I could go on and on, but I won’t. A YA author and brilliant blogger S.E. Sinkhorn already has tropes listed by genre.

So, these were my top ten tropes. What about you? What are some tropes you see used often in YA? Do you love them? Hate them? Let’s talk!

Amanda

Comments

T.L.Costa

Great list! So true, too.

The quirky best friend is one that I think has a lot of potential in the genre. Have you read the original Vampire Diaries series? Bonnie, the bff character, actually gets her own book in the series. She was such a great character that I wished the series just switched over to her POV permanently.

Very, very interesting list. And I am all about tortured heroes and boy POVs.

Oscar de Muriel

Hey, nice post.
Personally, I am getting tired of the new heroin archetype: Brave but vulnerable, independent but needy, beautiful but not concerned about her looks, etc.
It was groundbreaking in the times of Elizabeth Bennet, but that was 200 years ago.

AnimeJune

I’m sorry – what? A female protagonist is a TROPE? Excuse me? Having a female POV is an overused cliche? Or, I’m sorry – a theme, a motif, etc? Really? Because, you know, women with stories and agency, they’re just a passing fad. It’s not like they’re half the world’s population or anything.

And it’s too overused? Right. There simply aren’t enough books with male protagonists. Except, oh I don’t know, THE LAST FOUR HUNDRED YEARS OF ENGLISH LITERATURE.

How sad is it that you list the definition of a trope in this same post and then get it completely wrong.

[…] enough, one day after the aforementioned post showed up online, an YA author wrote a piece about Top 10 Tropes in YA and the second item in the list is and I quote: 2. The protagonist is female. Let’s face it, the […]

GillyB

This would be a great post if not for trope number 2. HAVING A FEMALE PROTAGONIST IS NOT A TROPE. That assumes that having a male POV is the default setting. That assumes that authors are choosing to write from a girl’s POV to jump on the bandwagon. Classing that with love triangles, Mary Sues, and quirky best friends is really just offensive.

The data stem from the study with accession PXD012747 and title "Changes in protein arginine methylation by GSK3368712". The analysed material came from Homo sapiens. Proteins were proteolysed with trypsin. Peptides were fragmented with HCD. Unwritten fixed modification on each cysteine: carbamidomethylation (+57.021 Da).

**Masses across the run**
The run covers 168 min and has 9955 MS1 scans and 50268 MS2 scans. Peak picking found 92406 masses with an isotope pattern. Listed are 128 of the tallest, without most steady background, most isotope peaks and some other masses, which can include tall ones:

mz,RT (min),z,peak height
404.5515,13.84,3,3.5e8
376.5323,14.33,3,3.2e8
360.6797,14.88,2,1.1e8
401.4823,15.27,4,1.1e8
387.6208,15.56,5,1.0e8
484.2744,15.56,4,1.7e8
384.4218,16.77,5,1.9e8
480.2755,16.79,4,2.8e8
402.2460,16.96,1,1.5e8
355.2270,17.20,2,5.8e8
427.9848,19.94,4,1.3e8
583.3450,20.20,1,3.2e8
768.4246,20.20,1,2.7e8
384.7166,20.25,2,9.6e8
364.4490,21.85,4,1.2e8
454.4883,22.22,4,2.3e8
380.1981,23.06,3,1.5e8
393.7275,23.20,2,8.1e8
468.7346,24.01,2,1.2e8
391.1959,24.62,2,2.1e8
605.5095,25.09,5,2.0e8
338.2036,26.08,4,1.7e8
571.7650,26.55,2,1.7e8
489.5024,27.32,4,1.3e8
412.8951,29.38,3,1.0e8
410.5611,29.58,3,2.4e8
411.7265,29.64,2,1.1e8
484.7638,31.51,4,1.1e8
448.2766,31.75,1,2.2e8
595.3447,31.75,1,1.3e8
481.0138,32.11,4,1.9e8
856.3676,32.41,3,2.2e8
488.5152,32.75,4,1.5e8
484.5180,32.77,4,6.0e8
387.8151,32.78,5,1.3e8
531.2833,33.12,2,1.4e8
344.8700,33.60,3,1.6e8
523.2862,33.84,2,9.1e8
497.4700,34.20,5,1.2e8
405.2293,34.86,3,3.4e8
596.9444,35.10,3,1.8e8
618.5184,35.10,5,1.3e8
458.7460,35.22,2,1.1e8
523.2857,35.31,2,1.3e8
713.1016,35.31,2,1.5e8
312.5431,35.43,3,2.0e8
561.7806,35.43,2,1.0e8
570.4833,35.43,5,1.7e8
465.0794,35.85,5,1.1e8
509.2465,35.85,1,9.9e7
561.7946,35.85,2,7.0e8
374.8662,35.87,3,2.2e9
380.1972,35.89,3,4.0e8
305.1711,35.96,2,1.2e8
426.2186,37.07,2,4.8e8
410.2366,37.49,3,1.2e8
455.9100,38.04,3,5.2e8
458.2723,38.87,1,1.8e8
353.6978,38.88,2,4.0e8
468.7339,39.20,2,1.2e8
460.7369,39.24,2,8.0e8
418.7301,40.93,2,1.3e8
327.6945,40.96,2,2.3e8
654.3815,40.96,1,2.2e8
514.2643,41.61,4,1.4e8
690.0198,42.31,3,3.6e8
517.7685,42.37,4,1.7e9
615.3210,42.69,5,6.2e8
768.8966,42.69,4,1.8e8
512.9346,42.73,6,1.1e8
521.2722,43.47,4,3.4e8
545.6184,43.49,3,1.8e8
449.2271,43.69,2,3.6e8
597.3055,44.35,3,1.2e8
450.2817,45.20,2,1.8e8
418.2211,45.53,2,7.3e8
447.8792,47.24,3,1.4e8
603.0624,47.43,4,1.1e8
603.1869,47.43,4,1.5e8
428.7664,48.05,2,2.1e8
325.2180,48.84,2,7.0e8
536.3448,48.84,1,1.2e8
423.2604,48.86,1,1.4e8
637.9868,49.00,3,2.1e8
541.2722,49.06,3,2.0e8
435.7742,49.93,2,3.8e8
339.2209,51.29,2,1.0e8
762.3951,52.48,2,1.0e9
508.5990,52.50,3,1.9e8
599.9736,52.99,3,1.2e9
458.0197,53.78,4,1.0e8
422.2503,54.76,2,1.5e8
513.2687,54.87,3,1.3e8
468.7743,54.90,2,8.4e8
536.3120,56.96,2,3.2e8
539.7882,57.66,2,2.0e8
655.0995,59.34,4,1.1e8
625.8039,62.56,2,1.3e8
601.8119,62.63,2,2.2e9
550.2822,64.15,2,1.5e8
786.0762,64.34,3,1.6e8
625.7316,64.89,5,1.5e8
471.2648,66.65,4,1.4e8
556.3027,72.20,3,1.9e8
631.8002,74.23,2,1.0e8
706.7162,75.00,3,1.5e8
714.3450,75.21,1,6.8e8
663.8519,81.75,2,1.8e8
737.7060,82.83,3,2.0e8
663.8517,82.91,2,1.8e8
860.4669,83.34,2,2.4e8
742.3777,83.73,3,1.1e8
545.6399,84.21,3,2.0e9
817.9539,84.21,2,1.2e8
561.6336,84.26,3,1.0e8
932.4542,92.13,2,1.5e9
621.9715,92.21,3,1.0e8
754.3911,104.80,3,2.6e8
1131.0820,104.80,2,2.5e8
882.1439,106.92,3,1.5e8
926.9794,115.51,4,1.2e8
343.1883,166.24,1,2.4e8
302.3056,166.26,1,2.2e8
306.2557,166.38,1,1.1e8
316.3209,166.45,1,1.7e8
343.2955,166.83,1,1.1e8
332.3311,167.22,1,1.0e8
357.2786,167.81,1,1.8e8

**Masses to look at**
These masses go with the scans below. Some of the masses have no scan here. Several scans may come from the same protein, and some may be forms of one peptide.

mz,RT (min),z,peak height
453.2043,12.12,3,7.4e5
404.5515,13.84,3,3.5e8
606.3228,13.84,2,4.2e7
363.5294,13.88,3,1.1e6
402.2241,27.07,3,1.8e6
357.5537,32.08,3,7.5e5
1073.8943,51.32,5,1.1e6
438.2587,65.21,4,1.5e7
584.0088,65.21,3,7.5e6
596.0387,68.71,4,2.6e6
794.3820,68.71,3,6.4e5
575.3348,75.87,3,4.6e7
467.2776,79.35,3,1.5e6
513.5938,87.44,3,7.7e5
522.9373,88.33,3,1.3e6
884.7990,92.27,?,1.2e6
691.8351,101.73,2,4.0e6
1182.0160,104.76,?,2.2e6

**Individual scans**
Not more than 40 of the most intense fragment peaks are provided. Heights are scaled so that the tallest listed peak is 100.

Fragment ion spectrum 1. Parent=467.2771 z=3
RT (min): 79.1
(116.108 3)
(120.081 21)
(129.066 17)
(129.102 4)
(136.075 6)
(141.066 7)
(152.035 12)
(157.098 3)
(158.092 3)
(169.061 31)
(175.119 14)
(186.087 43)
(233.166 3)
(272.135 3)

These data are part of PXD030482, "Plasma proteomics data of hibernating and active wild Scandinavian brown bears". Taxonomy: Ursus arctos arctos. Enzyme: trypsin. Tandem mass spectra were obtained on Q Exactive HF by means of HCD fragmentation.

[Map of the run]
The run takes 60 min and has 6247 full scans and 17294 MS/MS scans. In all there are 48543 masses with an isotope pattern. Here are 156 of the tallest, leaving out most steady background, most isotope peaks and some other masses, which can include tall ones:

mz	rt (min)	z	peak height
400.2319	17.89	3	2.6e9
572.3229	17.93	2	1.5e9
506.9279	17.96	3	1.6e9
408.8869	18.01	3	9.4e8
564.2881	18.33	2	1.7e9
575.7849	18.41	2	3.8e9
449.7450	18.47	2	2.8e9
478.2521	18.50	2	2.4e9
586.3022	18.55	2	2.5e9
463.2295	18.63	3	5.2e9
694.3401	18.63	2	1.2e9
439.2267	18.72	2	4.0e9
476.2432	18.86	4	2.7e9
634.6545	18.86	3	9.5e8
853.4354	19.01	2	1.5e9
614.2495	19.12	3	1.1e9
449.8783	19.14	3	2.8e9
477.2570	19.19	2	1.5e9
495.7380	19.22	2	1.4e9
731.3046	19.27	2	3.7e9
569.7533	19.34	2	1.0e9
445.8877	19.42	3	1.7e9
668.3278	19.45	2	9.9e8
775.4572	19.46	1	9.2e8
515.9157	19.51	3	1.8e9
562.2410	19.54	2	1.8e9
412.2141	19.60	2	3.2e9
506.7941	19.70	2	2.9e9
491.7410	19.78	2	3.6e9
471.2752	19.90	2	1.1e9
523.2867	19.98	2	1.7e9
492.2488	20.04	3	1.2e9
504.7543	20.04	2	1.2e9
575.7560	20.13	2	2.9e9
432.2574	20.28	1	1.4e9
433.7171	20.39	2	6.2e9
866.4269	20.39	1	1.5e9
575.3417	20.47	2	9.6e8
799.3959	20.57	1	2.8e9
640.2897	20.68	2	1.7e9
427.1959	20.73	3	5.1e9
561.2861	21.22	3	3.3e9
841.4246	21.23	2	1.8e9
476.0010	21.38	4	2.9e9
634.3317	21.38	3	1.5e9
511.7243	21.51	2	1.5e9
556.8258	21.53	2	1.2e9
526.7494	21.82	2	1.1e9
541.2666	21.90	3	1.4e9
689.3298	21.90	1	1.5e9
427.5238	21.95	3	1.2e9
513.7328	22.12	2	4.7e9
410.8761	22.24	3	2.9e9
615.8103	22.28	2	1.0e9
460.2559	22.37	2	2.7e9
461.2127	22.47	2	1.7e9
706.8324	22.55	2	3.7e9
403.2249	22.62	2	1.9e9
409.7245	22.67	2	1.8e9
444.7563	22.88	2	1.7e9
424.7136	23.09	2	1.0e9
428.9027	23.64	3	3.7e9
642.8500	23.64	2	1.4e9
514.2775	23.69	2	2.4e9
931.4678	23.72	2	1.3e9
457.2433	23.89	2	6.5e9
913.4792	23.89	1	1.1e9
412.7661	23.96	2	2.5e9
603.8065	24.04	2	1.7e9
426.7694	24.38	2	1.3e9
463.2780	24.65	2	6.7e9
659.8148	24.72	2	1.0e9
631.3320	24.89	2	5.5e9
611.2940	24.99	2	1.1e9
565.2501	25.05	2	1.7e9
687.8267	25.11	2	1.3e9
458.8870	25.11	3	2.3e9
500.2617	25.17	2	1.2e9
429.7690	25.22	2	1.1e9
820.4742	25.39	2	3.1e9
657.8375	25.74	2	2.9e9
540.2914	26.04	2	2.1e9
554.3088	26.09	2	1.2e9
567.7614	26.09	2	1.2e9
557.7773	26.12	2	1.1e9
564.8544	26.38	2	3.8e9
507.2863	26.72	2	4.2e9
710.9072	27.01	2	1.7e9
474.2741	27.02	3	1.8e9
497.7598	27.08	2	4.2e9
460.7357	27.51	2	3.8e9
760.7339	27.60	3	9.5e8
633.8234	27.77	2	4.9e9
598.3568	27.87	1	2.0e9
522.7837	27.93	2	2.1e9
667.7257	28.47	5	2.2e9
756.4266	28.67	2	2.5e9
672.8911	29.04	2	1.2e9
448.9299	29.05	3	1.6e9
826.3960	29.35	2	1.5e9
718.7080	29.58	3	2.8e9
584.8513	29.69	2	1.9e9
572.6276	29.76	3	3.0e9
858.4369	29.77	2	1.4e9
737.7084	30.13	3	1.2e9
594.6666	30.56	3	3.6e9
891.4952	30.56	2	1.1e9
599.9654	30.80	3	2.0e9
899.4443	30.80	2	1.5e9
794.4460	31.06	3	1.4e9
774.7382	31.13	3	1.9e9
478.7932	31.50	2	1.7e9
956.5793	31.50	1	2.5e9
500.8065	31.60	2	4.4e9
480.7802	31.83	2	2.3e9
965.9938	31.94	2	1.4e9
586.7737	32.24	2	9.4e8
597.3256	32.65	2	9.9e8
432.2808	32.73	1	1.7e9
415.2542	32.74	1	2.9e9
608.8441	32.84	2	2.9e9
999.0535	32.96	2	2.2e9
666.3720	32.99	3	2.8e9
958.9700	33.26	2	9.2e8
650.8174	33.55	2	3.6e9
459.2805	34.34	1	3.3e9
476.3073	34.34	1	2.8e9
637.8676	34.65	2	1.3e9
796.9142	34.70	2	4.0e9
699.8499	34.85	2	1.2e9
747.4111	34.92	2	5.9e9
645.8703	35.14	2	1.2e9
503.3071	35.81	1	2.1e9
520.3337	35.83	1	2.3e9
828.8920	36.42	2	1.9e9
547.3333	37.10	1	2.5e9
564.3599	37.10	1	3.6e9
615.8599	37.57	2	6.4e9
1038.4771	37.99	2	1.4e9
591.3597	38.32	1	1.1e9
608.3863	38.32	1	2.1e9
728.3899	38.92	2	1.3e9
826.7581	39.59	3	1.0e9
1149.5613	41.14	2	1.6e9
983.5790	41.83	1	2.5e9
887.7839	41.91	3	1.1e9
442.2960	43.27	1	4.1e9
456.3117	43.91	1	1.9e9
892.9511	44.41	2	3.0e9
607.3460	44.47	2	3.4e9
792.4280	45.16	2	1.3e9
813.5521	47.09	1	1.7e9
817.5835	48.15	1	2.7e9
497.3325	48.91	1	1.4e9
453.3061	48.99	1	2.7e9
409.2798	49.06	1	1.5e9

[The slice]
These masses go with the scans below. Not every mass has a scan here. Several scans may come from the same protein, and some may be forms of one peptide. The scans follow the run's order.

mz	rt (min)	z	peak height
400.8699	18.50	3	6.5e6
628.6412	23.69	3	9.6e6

Authors do not chose female protagonists because other authors are doing it. They choose female protagonists because females are (over) fifty percent of the world’s population. Those poor males. SO under represented in the world of literature.

John Zeleznik

I don’t understand the “hate” for male POVs/ “boy books” in YA. I’d like to see more male perspective.

Kari

Great list! I also actively seek male POV because, while I love a kick-ass girl, one HAS to change it up. And also I consider it research when I read male POV by a male author and then read male POV by a female author. ;-) I’m also with you on the insta-love. Insta-attraction, sure. Insta-LOVE? Bah!

Ruth

Read more YA books! There are tons of books with fantastic male characters. Try John Green’s book for a start. I don’t know if Nancy Farmer’s The House of Scorpion is technically YA, but again, strong male characters. The trick is not to get stuck on the Twilight-esque covers in chain bookstores.